Joe Exotic Is Selling His Infamous Fringe Jacket as an NFT

Joe Exotic Is Selling His Infamous Fringe Jacket as an NFT

If there's one thing Joe Exotic is good at, it's cashing in his celebrity status to capitalize on cultural timing. And the latest way he's trying to do this? By using all that Netflix notoriety to sell NFTs, of course.

Proof that he's not letting a 22-year federal prison sentence get in the way of his hustle, the Tiger King star has now partnered up with cryptocurrency members club, More, to auction off everything from Joe-themed artwork to digital trading cards to audio recordings from jail. And like all NFTs (a.k.a. non-fungible tokens), the appeal lies within knowing that, no matter what, these exclusive items will be yours and yours alone, as guaranteed by the authentication of your purchase via non-duplicable blockchain technology.

Granted, what's likely to garner the most interest from fans is an assortment of real-life collectibles that come with accompanying 3D models of said items, including Joe's Smith & Wesson pistol, his infamous fringed jacket that spawned a thousand knock-offs and an entire outfit set featuring his black leather jacket and pants. So while there may be some uncertainty surrounding the future of the NFT market right now, hopping on this particular auction means that you'll still be able to say you own a physical piece of viral history — even if it's not quite the underwear with his face on the crotch.

That said, while the bidding for each collectible item starts at a pretty penny, Joe clarified to PAPER that the auction isn't motivated by financial gain. Rather, it's more about "giving back" to his supporters and the big cats he holds so dear, and if that also means some of his favorite belongings can go to "a well-deserved home," then all the better.

Photo courtesy of More

"It's not really about the money, it's about connecting with my fans," as he explained via his lawyer. "My funds will go to my trust and I hope to give back to the wildlife community as soon as I have access to the money made from this auction."

After all, Joe told us that connection has been at the forefront of his mind in jail, where he's spent the past two years serving time for animal abuse, as well as his role in an attempted murder plot against Tiger King nemesis and Big Cat Rescue founder, Carole Baskin. But while "being stuck in prison has been rough on me," he also went on to add that what's kept him looking on the bright side is all "the support I've received" ever since the docuseries' premiere last March.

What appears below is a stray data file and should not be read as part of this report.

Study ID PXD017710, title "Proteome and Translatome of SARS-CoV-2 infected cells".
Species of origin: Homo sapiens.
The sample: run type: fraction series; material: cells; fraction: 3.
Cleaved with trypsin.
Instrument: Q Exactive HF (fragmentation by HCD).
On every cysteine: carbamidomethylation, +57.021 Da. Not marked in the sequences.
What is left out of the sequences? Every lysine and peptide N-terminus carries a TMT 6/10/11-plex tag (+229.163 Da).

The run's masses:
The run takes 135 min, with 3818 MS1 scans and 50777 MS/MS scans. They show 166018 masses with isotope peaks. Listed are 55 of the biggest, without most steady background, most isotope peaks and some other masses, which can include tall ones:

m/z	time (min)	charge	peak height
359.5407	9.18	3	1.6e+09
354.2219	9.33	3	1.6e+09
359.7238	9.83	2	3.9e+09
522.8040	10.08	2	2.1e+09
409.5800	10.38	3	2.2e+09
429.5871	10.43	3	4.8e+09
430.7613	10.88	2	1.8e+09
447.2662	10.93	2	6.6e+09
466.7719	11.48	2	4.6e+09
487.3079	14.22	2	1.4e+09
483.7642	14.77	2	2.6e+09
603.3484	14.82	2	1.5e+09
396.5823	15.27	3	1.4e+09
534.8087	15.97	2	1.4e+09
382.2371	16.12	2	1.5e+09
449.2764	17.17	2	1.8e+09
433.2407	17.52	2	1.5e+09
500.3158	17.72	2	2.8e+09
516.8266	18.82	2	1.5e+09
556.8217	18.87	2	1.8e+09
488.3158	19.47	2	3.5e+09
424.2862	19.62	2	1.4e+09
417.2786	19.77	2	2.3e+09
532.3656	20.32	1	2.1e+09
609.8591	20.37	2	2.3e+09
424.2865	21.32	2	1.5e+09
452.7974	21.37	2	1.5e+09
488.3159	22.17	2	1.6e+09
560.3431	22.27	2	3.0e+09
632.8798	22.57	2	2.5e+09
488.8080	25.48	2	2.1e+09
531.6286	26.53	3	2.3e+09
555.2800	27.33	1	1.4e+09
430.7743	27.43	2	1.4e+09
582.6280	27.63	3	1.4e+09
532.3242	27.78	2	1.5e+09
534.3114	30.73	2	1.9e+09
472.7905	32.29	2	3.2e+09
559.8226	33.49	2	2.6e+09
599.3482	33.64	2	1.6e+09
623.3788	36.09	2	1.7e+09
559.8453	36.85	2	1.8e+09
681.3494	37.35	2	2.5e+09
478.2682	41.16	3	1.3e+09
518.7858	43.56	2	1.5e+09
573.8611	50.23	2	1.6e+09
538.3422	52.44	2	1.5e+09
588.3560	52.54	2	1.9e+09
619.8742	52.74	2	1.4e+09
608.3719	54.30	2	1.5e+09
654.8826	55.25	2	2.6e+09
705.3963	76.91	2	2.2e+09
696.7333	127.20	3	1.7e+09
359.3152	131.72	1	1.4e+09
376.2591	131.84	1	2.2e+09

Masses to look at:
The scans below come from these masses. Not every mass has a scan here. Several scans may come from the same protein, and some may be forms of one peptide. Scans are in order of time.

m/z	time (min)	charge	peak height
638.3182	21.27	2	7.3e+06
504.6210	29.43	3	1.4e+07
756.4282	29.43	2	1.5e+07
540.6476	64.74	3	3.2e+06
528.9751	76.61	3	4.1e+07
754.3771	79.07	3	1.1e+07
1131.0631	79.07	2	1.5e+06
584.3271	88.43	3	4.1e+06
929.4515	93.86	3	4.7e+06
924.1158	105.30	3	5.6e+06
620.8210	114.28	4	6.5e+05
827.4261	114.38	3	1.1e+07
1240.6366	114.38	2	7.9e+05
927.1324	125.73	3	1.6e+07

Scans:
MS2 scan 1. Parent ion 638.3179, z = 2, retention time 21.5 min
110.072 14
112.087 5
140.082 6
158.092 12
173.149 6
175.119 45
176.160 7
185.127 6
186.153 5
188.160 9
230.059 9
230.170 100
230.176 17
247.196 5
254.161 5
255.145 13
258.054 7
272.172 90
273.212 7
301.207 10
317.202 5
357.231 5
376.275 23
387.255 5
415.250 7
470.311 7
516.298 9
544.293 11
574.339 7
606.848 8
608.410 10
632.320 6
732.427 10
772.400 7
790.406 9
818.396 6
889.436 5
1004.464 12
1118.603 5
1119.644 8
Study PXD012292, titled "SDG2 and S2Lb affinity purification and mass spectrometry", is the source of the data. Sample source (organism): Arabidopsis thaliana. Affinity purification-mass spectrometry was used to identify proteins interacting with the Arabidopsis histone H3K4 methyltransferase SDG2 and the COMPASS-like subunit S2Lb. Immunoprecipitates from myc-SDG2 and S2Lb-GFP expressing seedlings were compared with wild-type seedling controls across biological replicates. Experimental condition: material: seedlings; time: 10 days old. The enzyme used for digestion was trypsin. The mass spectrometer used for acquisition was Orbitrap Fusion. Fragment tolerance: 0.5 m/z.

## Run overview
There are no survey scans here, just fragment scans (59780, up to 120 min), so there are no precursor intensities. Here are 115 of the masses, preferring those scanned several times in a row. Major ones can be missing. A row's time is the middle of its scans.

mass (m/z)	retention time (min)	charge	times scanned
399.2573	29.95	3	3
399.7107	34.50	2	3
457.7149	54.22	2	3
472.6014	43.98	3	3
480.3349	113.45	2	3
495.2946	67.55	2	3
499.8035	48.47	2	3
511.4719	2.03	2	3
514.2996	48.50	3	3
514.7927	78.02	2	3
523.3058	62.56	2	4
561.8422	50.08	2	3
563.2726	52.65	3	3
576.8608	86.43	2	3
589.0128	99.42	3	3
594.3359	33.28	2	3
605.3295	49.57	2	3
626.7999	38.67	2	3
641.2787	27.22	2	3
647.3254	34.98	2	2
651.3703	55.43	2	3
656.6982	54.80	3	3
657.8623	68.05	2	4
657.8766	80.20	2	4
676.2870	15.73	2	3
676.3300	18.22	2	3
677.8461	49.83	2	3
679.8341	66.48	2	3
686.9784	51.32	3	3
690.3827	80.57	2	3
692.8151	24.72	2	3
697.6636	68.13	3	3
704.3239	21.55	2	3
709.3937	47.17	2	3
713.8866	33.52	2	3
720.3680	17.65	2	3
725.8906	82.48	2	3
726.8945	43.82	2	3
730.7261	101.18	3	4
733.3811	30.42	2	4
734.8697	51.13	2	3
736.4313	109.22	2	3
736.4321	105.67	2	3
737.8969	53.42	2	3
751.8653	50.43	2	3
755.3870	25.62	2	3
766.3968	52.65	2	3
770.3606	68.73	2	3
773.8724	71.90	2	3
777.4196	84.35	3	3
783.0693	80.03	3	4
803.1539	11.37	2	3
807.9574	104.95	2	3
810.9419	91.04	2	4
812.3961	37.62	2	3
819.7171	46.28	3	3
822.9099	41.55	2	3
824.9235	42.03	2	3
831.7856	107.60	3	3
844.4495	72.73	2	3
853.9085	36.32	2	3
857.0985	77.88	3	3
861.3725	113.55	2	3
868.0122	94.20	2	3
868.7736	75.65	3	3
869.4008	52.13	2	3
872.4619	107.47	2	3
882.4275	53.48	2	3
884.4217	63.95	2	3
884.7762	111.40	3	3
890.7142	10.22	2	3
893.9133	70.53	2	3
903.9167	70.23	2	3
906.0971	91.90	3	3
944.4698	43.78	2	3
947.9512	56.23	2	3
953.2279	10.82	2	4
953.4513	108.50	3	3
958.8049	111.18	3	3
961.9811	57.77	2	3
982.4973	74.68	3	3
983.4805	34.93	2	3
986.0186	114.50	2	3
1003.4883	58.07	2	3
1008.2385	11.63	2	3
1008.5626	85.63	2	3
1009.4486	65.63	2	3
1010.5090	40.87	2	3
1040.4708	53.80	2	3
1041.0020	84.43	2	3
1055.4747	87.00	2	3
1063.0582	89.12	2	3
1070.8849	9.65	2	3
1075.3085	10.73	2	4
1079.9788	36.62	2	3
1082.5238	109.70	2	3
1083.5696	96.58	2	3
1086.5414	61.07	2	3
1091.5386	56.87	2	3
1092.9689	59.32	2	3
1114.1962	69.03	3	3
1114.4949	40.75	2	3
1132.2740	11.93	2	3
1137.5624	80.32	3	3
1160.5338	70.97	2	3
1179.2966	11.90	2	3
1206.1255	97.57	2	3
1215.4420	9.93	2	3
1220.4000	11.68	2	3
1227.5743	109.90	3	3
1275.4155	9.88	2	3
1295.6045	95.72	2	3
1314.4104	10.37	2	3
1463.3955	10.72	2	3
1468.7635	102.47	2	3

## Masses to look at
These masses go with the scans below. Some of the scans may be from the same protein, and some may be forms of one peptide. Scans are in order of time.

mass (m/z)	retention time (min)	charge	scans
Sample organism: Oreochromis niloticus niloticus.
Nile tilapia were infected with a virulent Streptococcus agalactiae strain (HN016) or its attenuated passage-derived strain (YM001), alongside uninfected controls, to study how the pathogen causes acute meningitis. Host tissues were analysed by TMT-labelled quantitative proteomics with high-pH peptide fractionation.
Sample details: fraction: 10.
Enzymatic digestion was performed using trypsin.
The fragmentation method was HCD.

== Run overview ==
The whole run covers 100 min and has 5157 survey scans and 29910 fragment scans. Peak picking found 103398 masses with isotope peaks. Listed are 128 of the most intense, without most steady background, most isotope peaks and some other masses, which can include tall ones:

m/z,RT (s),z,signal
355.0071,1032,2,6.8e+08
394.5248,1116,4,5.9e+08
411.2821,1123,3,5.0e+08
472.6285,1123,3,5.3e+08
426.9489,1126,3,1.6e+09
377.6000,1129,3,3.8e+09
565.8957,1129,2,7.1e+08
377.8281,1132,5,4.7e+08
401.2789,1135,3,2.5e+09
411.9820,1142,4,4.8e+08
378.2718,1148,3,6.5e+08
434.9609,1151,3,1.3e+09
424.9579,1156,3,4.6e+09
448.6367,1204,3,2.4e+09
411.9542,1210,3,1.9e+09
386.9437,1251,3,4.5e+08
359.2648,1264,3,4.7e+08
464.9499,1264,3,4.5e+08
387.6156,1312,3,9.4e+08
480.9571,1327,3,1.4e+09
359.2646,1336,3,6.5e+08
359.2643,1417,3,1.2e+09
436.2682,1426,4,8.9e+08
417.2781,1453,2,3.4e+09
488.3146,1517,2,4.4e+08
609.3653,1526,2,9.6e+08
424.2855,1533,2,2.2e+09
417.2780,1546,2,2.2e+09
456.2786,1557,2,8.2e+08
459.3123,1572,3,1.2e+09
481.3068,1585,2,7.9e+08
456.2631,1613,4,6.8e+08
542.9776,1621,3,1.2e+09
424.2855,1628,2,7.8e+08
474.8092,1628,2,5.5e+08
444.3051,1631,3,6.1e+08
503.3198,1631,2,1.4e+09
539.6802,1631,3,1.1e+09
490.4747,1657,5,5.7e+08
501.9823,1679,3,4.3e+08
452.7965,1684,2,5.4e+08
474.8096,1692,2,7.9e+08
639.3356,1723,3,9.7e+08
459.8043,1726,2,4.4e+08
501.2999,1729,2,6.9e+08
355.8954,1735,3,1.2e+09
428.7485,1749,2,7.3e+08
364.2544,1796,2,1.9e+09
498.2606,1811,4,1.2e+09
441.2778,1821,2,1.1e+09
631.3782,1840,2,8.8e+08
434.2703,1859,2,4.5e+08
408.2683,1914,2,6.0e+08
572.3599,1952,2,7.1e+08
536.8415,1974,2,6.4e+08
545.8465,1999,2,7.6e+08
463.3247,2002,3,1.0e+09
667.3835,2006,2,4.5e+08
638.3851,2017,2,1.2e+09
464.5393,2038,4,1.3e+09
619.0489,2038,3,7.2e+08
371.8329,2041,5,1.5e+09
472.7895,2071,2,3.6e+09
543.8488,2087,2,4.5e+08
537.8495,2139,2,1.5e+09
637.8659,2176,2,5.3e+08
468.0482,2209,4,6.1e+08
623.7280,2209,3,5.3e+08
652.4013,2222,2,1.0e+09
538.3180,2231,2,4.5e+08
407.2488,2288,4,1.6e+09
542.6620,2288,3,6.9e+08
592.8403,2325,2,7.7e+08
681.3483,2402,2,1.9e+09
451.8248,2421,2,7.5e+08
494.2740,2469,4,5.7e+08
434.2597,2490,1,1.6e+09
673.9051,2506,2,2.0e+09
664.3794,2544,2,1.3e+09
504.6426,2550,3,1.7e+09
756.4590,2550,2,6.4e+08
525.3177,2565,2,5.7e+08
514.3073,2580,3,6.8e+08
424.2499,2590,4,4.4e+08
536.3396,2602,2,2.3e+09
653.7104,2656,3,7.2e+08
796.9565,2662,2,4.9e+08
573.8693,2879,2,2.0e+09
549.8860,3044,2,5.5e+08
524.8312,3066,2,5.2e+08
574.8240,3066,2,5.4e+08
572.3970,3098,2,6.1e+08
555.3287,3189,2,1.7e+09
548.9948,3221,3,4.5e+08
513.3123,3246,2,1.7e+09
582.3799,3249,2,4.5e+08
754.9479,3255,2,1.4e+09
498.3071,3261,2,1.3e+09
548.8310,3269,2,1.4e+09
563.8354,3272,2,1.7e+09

Photo courtesy of More

"Launching an NFT seemed like the most effective way to reach my loyal fans," Joe continued, before restating that this was his way of making sure they "feel the love from me even while I'm locked up."

But as for his thoughts on his archrival's own NFT — which allows fans to enter a "big cat metaverse for virtual visits with cats" — Joe kept relatively mum, though he did go on to address the recent launch of Carole's $CAT cryptocurrency by saying that "anyone getting involved in the space right now is making smart choices."

Photo courtesy of More

"I'm a huge supporter of what crypto can do," Joe insisted. However, he then went on to emphasize that his foray into the NFT game is markedly different from any other auction since "you can actually own my personal belongings."

"I want someone to see my jacket or gun and say, 'Wow, I can have a piece of Joe Exotic?,'" as Joe reiterated. "One day when I get out of here, I hope I see my jacket on some wall of fame because a fan was able to put it on display."

Joe Exotic's NFT Auction runs until this Monday. Check out what items are still on offer, here.

Welcome to "Internet Explorer," a column by Sandra Song about everything Internet. From meme histories to joke format explainers to collections of some of Twitter's finest roasts, "Internet Explorer" is here to keep you up-to-date with the web's current obsessions — no matter how nonsensical or nihilistic.

Photos courtesy of More